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A View From Here October 2015

September 28, 2015 • Print This Article

"Expecting the world to treat you fairly because you are good is like expecting the bull not to charge because you are a vegetarian." -Dennis Wholey

The Markets

Nobody knows which way the market will move over the next 1-3 months, but I think it's pretty a reasonable bet that the long-term will see numbers that can only be imagined today. When I started in financial advisory in 1988, the Dow Jones Industrial Index (DJIA), was trading under 2,000 points, and here we are at a crossroads, worried about the index breaking 16,000 on the downside. Having spent time interacting with the summer students we hire as well as my children and their friends, I think we'll be ok. In fact, it might be a lot better than that. So many speak of how the current generation is an entitled bunch, but I don't see it that way at all. They are smarter and more motivated than I remember our group being. But if we simply use the same percentage that the Dow Jones Index grew over my tenure, we could see it reach well over 120,000 during the next 30 years.

Anyone predicting the short term moves in the markets is only guessing. Some get it right for a short time and they are hailed as great minds until they get it wrong too many times, exposing them as human. Have you ever heard Warren Buffett give a short-term prediction? By the same token, who remembers Elaine Garzarelli, Robert Prechter or Roger Dent and the scores of others who have got it spectacularly right for a time?

But for now, let's focus on the recent past, present and future. Some say that the 6-year uptrend will continue (recent pullback notwithstanding), others say down (temporarily or otherwise), believing the Bull Run that started at the lows of March 2009 has run its course. And still others say sideways, as the market consolidates while waiting for new information (interest rate direction, Greece, China) to provide direction one way or another.

Each side makes compelling and lucid arguments. After reading one side, you can be totally swayed, until you read the other side of course. And so you have the current state of the market. As an investor, knowing which way the market will go is typically viewed as a critical piece of information in order to produce returns. But it's a critical piece that nobody knows.

Actually, it really doesn't matter.

Calm Confidence.

When so many individual stocks began rolling over in late July, I was just as concerned as anybody. We get used to a certain environment and then it changes and we have to ask what we were missing. The media becomes ablaze with stories of doom and gloom as a degree of panic sets in and investors helplessly watch markets go up and down for no apparent reason. I feel a calm confidence instead. What the market does is beyond our control. We have to buy good value and be prepared to take further commitment when this opportunity presents itself. I also know that when and if the investment thesis we have employed for any one of our holdings changes, we must take action. I still believe that they are still in tact, but as I wrote in last month's A View From Here, it does test our resolve. Maybe that's a good thing because it makes me dig even deeper. We have been particularly inactive during this period, but believe that as we continue to favor our investment names, we will look to take further action. I am thankful that our accounts have large cash balances to take advantage of what we hope will be unique pricing for many of our holdings.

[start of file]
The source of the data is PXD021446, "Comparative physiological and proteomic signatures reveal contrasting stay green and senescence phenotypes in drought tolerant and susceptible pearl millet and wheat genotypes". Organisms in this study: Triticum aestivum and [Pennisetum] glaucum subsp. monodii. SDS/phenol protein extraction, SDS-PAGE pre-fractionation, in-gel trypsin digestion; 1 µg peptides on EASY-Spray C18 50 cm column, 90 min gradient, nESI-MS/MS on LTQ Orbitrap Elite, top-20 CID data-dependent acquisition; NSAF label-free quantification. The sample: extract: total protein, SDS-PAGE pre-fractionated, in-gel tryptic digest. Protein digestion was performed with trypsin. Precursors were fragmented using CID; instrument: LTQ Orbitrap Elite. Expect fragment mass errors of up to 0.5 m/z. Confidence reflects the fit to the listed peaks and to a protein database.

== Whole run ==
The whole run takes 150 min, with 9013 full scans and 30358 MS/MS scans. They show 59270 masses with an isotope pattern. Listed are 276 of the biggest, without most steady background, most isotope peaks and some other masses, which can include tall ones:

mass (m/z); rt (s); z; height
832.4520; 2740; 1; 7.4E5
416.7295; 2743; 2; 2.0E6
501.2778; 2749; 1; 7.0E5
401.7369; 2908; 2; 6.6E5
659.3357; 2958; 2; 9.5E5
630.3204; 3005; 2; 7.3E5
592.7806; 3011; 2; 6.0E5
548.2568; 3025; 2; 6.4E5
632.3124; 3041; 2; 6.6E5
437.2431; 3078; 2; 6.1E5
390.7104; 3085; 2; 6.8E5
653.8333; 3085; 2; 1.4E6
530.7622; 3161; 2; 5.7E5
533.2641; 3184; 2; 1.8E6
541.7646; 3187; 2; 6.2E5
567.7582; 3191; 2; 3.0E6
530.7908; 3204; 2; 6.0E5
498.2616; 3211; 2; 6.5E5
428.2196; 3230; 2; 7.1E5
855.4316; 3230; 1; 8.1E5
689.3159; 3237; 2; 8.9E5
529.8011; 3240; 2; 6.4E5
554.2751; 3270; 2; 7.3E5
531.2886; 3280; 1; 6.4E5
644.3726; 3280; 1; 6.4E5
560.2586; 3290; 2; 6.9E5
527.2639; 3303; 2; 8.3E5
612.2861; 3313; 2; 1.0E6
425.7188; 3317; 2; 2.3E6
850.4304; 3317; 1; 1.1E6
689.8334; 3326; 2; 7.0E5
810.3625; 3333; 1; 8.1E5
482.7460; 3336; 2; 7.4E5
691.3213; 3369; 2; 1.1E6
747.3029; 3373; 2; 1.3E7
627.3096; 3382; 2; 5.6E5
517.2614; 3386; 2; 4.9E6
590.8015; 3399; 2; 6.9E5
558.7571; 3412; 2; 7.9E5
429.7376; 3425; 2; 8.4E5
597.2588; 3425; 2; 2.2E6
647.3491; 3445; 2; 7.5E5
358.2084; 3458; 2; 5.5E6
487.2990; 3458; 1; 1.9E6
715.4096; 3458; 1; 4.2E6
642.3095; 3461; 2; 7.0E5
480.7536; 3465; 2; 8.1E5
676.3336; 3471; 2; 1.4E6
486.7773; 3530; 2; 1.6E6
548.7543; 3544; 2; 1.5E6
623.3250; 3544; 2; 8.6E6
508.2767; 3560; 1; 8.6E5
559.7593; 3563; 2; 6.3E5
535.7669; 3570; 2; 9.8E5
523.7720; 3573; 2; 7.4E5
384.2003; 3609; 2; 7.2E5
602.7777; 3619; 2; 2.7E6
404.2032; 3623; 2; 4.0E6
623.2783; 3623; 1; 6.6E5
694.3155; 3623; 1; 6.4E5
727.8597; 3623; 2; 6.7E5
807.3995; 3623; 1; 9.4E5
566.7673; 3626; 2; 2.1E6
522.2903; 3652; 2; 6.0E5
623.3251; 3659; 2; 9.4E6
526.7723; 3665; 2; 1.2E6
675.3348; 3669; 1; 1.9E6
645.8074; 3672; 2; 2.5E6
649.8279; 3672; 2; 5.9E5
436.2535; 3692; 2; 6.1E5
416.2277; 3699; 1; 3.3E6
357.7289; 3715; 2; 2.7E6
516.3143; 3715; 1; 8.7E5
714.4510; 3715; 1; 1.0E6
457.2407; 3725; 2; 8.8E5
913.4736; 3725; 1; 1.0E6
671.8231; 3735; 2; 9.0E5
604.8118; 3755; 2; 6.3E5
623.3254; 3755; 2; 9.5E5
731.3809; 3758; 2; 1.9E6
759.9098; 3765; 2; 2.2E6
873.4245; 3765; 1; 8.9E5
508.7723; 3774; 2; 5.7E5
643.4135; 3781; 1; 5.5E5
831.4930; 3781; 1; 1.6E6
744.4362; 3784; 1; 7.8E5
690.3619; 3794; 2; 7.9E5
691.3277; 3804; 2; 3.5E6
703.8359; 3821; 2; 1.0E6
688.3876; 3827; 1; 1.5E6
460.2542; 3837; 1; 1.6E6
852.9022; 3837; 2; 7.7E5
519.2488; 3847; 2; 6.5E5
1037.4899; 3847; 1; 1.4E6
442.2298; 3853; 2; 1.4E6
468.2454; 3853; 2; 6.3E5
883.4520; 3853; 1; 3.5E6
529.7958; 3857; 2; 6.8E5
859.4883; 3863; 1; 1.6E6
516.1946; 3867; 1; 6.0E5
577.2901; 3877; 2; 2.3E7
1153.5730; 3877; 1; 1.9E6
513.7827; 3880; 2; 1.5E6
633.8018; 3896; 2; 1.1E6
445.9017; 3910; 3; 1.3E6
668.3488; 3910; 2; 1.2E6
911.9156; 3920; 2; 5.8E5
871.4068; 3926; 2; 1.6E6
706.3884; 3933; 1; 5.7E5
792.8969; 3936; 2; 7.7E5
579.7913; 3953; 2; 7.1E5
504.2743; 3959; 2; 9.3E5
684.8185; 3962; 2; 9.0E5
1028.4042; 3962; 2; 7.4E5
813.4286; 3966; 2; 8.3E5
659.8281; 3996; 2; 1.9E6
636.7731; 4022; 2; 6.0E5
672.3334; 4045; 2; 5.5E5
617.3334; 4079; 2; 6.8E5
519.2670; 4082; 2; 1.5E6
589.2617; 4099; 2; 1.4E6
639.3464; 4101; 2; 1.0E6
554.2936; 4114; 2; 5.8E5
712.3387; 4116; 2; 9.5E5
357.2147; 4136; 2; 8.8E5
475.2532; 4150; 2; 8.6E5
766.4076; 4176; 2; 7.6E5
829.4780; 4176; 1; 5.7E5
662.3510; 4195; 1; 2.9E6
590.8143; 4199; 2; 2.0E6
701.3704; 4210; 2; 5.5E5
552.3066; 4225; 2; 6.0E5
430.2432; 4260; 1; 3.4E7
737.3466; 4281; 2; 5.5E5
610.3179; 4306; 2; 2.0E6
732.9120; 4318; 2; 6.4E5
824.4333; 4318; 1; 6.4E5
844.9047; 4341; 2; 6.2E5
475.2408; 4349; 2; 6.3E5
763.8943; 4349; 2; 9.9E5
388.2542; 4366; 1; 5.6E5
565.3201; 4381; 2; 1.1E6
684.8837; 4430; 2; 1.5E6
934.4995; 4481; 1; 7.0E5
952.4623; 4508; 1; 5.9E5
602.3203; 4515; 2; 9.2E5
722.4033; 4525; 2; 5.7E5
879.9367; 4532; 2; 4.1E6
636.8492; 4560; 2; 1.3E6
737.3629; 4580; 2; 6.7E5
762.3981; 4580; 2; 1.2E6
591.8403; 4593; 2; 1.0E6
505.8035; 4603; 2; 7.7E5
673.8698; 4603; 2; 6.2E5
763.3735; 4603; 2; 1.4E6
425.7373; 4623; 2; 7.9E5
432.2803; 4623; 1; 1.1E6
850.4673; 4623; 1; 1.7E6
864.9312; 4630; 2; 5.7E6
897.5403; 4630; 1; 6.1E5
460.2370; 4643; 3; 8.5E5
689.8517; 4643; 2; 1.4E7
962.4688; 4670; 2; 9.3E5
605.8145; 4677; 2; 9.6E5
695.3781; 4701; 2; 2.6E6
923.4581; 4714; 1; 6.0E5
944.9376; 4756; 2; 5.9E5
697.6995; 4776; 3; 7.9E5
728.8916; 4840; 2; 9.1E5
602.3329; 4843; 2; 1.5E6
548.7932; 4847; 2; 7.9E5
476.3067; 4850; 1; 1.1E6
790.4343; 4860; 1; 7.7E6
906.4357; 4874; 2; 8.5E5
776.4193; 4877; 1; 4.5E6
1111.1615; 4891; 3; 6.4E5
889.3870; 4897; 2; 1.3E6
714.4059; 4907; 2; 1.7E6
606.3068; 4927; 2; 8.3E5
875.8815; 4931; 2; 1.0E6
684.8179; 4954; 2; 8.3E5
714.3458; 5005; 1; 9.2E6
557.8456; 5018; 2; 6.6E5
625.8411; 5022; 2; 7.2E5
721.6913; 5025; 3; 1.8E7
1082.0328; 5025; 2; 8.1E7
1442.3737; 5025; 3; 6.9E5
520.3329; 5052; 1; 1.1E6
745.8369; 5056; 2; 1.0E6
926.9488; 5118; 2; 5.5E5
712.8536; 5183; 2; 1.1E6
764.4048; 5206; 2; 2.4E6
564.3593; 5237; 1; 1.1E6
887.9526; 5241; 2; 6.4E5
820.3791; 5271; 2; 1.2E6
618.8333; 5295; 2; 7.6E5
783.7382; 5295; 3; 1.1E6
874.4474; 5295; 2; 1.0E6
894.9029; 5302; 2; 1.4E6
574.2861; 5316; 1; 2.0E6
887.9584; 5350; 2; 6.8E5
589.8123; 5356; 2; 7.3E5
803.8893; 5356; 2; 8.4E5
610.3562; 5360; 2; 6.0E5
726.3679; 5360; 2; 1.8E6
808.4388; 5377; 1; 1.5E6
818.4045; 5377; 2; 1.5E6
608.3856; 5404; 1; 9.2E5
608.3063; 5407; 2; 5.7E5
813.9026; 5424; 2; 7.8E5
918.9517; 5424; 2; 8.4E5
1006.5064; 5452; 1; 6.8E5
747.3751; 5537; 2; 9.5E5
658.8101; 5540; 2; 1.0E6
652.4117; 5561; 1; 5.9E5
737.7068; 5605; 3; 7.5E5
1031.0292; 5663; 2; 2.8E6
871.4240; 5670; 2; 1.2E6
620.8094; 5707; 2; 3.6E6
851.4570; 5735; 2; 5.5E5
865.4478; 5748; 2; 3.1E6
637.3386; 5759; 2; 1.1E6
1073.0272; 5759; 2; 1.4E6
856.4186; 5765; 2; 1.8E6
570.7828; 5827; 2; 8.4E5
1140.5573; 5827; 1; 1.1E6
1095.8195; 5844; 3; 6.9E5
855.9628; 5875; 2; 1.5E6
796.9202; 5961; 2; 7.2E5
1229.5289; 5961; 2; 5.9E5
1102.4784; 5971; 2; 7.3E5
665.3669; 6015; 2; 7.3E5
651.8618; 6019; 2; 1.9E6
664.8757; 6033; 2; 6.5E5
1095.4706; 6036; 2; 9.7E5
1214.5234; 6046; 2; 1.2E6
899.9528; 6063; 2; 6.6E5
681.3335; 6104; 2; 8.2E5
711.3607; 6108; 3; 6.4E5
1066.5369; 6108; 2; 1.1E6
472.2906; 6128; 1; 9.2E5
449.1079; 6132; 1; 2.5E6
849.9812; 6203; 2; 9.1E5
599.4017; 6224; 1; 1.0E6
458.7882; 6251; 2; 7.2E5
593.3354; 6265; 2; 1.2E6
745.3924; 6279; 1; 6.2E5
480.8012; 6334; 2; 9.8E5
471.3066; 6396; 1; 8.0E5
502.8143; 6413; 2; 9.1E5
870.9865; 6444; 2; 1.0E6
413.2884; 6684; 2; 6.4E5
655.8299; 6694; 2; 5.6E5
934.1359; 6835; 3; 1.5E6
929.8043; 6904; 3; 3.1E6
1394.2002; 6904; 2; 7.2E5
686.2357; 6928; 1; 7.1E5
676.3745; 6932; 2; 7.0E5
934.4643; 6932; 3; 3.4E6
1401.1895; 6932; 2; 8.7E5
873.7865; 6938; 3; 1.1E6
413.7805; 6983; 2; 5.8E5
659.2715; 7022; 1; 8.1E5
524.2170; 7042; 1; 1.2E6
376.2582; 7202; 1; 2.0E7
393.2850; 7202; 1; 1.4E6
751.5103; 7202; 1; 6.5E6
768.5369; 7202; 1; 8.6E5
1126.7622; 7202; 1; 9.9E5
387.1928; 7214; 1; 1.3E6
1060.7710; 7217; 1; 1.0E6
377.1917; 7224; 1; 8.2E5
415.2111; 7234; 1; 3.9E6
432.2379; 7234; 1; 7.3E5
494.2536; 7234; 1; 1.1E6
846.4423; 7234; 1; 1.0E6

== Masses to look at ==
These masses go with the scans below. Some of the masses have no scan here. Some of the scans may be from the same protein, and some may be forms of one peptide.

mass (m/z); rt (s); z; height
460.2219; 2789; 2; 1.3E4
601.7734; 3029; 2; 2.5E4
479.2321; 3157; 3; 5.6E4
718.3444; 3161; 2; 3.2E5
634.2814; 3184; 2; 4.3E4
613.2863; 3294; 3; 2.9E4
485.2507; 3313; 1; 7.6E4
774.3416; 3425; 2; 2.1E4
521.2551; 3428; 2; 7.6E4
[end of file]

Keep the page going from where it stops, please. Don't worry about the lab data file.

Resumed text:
Time Moves Quickly

For many of our investment accounts, 2015 had been a modestly successful year for us especially when you consider the returns that we have been able to achieve over the past couple of years. Then in late July, we started to see our asset values decline almost suddenly to our frustration. But take a minute and look at all the turmoil that seems to constantly exist in the markets (except for brief periods when we should probably be most concerned). Downside volatility occurs, fatigue sets in and those who feel the daily movements begin to think of larger macro issues and the mother of all recent fears - a recurring period such as the one we witnessed in 2008-2009. I still advocate that as long as this period remains fresh in the collective mind of investors (and I believe it does), then it is less likely to re-occur.